Illegal, unreported, and unregulated (IUU) fishing is a persistent and global problem that undermines the achievement of sustainable fisheries, being fish one of the most valuable renewable resource commodities exploited today, and a significant proportion of global fish production enters international trade (particularly from developing countries to developed ones), makes sense that trade policy should have a role in addressing the problem.
His paper describes and compares the apparent impact of multilateral and unilateral trade-related measures taken to address IUU fishing, including trade and catch documentation schemes and trade-restrictive measures that identify and sanction countries for perceived weaknesses in addressing IUU fishing.
I obviously recommend you read the original, in the meantime, I go over the Executive Summary to pick up, some key issues.
Key trade-related measures to combat IUU fishing fall into two distinct categories; trade restrictive measures (TREMs), sometimes referred to as “trade sanctions“ enacted by one or more market-states, and catch certification schemes, of which two specific variants (trade documentation schemes (TDS) and catch documentation schemes (CDS)) have been developed and implemented to date. This paper assesses the merits and limits of unilateral and multilateral approaches with regard to both types of instruments.
TDS have been used by a number of tuna regional fisheries management organisations (RFMOs) since the early 1990s. A key attribute of TDS is their capacity to detect flag of convenience (FOC) vessel operations. Trade measures taken on the basis of TDS appear to have led to trade in specific species from FOC states such as Bolivia or Honduras subsiding completely. The economic impact of these measures on FOC states has been limited since tuna trade bypassed these states both physically and financially.
The outcome has, however, profoundly influenced the IUU profile of global tuna fisheries; today, over 95 percent of IUU fishing operations in the most important tuna fisheries are perpetrated by legally registered and licensed fishing vessels, undertaking illegal activities such as misreporting or under-reporting of catches that can be eliminated effectively by well-designed CDS.
Multilateral CDS are operated by three RFMOs. These schemes provide a mechanism for certification (by the flag state) of the legality of the harvest of the species covered and are relatively simple to police and to enforce. These schemes—when well designed and implemented by relevant state actors along the supply chain—can be effective in eliminating under-reporting by otherwise compliant, registered, and licensed fleets.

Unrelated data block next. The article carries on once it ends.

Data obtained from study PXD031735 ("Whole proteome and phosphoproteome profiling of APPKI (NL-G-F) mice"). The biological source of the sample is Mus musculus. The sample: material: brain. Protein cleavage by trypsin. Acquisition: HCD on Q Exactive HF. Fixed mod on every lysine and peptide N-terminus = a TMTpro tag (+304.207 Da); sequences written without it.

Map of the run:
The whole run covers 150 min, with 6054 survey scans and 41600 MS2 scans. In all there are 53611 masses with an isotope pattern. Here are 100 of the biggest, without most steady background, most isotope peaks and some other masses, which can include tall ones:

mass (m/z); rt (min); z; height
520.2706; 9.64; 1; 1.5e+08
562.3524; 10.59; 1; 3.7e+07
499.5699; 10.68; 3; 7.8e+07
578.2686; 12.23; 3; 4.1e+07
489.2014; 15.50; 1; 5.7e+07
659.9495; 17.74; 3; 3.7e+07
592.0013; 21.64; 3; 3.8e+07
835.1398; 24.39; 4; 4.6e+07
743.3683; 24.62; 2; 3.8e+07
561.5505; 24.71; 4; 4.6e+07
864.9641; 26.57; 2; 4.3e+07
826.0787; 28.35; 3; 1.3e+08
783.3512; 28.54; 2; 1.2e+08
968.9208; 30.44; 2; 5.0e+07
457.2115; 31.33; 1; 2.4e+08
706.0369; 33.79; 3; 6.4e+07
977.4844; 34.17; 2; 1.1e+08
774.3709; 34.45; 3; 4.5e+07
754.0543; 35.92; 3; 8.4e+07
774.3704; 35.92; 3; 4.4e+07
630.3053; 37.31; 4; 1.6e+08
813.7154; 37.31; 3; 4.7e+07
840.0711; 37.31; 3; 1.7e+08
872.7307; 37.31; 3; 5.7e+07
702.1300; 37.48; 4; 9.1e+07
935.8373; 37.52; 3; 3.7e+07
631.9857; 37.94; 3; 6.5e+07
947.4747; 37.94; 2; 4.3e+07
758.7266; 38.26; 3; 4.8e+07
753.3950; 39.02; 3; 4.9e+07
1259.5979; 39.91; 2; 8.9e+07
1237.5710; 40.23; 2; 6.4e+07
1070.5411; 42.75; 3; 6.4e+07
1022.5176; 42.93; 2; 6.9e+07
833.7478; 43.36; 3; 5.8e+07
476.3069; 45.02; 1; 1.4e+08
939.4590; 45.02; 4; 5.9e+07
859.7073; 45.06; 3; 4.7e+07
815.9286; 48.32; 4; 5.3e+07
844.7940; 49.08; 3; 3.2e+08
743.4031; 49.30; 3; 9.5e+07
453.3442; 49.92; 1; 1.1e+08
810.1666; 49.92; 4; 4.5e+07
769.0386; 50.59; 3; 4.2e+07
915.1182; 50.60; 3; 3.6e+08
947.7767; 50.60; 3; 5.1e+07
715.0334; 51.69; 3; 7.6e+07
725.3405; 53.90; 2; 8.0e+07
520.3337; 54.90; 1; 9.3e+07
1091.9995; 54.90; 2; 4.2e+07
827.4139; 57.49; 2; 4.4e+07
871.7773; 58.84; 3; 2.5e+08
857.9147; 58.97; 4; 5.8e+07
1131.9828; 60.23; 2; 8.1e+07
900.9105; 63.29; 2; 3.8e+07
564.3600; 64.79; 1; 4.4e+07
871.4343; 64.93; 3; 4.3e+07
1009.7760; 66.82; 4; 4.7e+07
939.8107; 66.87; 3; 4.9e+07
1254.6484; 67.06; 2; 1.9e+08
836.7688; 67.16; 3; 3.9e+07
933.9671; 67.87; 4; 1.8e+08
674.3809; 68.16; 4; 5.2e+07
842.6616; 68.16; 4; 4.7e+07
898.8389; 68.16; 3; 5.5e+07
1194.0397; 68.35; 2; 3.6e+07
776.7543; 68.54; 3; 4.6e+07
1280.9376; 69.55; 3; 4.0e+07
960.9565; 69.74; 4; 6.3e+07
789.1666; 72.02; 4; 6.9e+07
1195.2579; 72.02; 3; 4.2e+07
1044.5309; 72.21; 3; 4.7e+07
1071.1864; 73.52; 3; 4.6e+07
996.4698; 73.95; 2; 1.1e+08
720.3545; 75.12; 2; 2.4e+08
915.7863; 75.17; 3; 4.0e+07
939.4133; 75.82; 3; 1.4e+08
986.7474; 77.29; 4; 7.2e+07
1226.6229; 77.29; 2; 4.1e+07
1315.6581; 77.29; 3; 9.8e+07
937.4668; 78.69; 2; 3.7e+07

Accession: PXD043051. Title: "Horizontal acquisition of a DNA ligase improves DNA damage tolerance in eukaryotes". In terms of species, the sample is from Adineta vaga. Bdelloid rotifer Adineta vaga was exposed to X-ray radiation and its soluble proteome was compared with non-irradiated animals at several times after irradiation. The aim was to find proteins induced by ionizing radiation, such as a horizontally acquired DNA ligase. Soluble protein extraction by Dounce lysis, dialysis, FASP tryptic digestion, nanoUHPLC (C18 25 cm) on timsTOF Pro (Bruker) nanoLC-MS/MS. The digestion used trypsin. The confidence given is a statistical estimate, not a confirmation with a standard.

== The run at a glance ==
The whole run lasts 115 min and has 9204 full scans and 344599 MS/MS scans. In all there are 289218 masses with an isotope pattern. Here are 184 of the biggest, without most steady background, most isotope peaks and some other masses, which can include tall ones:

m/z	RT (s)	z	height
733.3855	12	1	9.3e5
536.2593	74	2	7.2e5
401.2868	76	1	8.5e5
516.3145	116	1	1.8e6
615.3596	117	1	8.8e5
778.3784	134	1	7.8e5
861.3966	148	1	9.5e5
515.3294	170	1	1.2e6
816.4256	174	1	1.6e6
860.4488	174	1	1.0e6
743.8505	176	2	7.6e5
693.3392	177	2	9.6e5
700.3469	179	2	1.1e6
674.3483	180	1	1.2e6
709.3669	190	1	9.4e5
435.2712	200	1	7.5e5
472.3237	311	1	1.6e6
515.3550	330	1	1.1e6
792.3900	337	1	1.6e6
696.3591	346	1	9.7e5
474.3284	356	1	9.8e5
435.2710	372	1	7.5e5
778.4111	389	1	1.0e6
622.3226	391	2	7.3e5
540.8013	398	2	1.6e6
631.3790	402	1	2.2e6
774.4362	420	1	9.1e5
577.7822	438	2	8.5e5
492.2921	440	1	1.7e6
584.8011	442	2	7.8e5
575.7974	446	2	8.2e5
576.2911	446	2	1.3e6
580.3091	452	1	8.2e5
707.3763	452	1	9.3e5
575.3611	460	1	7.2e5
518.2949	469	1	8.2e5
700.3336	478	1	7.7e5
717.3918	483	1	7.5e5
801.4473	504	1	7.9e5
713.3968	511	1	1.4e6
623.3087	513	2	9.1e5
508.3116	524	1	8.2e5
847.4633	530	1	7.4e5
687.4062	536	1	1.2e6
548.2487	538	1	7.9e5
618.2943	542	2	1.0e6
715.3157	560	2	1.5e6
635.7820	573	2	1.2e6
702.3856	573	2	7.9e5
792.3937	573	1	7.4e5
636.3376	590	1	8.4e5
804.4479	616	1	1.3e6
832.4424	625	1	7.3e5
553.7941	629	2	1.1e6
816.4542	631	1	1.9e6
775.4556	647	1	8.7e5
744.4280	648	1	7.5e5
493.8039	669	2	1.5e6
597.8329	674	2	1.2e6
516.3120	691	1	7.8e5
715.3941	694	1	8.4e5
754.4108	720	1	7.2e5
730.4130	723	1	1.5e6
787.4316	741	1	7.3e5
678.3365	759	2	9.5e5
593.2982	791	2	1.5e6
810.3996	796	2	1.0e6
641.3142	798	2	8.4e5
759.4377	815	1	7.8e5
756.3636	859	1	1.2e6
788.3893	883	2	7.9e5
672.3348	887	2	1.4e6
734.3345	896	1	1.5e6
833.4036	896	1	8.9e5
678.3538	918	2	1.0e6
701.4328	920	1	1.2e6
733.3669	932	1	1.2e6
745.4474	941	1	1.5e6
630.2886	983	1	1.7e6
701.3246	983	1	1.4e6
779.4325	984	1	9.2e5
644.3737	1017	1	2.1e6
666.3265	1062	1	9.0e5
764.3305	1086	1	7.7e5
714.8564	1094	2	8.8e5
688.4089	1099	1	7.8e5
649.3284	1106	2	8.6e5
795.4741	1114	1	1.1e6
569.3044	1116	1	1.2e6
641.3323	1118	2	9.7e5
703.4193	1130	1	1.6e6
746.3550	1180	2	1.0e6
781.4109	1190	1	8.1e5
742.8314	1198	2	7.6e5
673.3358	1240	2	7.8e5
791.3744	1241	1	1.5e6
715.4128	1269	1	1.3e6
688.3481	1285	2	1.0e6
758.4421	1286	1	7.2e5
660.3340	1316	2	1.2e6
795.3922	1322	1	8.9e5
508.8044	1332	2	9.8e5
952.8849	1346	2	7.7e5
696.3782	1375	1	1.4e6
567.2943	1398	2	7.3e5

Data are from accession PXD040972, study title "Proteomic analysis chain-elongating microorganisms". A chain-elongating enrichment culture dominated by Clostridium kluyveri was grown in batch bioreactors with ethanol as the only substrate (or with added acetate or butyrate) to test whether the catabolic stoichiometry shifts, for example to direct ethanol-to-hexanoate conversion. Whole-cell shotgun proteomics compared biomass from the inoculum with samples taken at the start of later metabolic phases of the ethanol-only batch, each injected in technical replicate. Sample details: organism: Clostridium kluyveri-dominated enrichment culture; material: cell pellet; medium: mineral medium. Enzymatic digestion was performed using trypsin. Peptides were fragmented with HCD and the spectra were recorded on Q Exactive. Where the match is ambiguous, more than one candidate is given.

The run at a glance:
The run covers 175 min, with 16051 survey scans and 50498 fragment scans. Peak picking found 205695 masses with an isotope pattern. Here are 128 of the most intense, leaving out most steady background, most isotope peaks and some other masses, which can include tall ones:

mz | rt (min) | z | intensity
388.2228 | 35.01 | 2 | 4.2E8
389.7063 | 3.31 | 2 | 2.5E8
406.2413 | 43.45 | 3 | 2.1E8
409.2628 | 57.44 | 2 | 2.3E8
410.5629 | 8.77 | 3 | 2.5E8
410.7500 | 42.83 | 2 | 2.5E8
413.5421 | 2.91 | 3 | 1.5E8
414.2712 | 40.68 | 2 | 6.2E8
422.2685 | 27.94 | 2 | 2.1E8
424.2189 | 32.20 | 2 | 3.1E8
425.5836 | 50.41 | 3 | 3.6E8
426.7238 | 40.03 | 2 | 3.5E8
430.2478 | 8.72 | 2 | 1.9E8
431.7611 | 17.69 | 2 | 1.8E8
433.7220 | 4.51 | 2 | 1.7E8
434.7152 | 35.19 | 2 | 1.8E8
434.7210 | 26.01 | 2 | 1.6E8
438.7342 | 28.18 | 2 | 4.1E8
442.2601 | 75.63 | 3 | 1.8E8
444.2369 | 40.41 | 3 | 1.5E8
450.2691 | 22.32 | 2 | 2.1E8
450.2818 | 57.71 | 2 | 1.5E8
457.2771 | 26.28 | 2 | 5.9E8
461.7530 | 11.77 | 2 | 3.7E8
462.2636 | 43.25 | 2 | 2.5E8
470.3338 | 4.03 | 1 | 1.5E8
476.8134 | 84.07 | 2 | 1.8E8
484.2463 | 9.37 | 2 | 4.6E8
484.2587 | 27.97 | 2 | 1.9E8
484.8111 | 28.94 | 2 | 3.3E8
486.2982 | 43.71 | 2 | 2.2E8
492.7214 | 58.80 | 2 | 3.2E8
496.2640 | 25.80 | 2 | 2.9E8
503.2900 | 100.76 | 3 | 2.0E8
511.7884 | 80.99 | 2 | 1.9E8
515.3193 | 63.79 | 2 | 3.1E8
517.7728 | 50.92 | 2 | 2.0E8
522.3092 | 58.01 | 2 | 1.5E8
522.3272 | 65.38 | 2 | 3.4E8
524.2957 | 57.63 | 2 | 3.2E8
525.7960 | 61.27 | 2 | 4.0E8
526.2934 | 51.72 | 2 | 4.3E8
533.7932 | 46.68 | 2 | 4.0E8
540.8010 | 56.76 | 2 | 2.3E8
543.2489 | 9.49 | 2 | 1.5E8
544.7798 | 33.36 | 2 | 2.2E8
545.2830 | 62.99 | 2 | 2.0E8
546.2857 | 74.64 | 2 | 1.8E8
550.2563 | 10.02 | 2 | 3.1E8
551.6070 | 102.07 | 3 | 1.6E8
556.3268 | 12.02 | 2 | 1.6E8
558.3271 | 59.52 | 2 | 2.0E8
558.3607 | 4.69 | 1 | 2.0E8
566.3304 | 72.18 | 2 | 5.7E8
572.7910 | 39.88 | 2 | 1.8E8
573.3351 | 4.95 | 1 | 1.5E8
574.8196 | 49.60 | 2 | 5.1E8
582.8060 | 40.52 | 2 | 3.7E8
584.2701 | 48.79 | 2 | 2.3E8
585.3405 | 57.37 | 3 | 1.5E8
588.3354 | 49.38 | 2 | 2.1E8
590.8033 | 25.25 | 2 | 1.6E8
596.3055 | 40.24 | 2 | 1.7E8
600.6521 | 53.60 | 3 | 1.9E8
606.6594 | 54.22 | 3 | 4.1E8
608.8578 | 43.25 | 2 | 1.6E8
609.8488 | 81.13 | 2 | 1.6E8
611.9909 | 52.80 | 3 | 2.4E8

Under-reporting of Atlantic bluefin tuna is believed to have fallen from double the total allowable catch (TAC) to close to nil when important market states—including Japan—started to enforce the relevant CDS. Imports of Atlantic bluefin tuna into Japan fell by 90 percent following implementation of the scheme. Importantly, there is a strong correlation between the introduction of the CDS systems and the beginning of recovery of affected tuna stocks.
In value terms, the price of illegal product under a CDS is diminished because it cannot be legally brought to market, severely reducing the financial incentives to engage in IUU fishing. Legally certified Patagonian toothfish has been shown to trade at prices 20–30 percent higher than non-certified product, and non-certified Atlantic bluefin tuna in the Mediterranean has been reported to lose 85 percent of its legal international market value.
While enforcement of a CDS is likely to cause short-term economic and social costs, the long-term economic and social impact of stocks recovering as a result are positive from both developed and developing country perspectives. Current impacts of multilateral systems are mostly limited to industrial fisheries and developed countries.
Only the EU currently operates a unilateral CDS, although a unilateral US system is poised to come online in late 2016. The EU system is paper based and does not operate a central data registry, impairing traceability and hence the exclusion of illegally harvested products from certified supply streams. No evidence of impact on trade has been detected since the system came into force. The US system is likely to differ from the EU system, notably by targeting at-risk species, and because of how data will be collected, submitted, and validated.
Unilateral CDS are inherently difficult to enforce since fisheries products may circulate through most of the supply chain without being covered by certificates. Most importantly, multilateral systems cover and protect entire fish stocks, while unilateral systems only partially cover many stocks. The potential for direct positive impact of multilateral systems on the sustainable management of individual stocks is therefore greater.
The EU also uses TREMs in the form of yellow cards (identification of non-cooperating countries) and red cards (ban on imports). Four countries have been red-carded since 2014. States can only become the object of EU trade measures in their capacity as flag states; port or market states that actively participate in the laundering of IUU products cannot be targeted.
These trade restrictions are applied broadly to all fish and all fleets of a particular country regardless of the IUU fishing that triggered the identification, which means they are more likely to have disproportionate impacts on small-scale fisheries. Small-scale fisheries are inherently unable to escape embargoes on their flag state, while industrial operators generally have the option of reflagging their vessels to avoid flag state-related restrictions.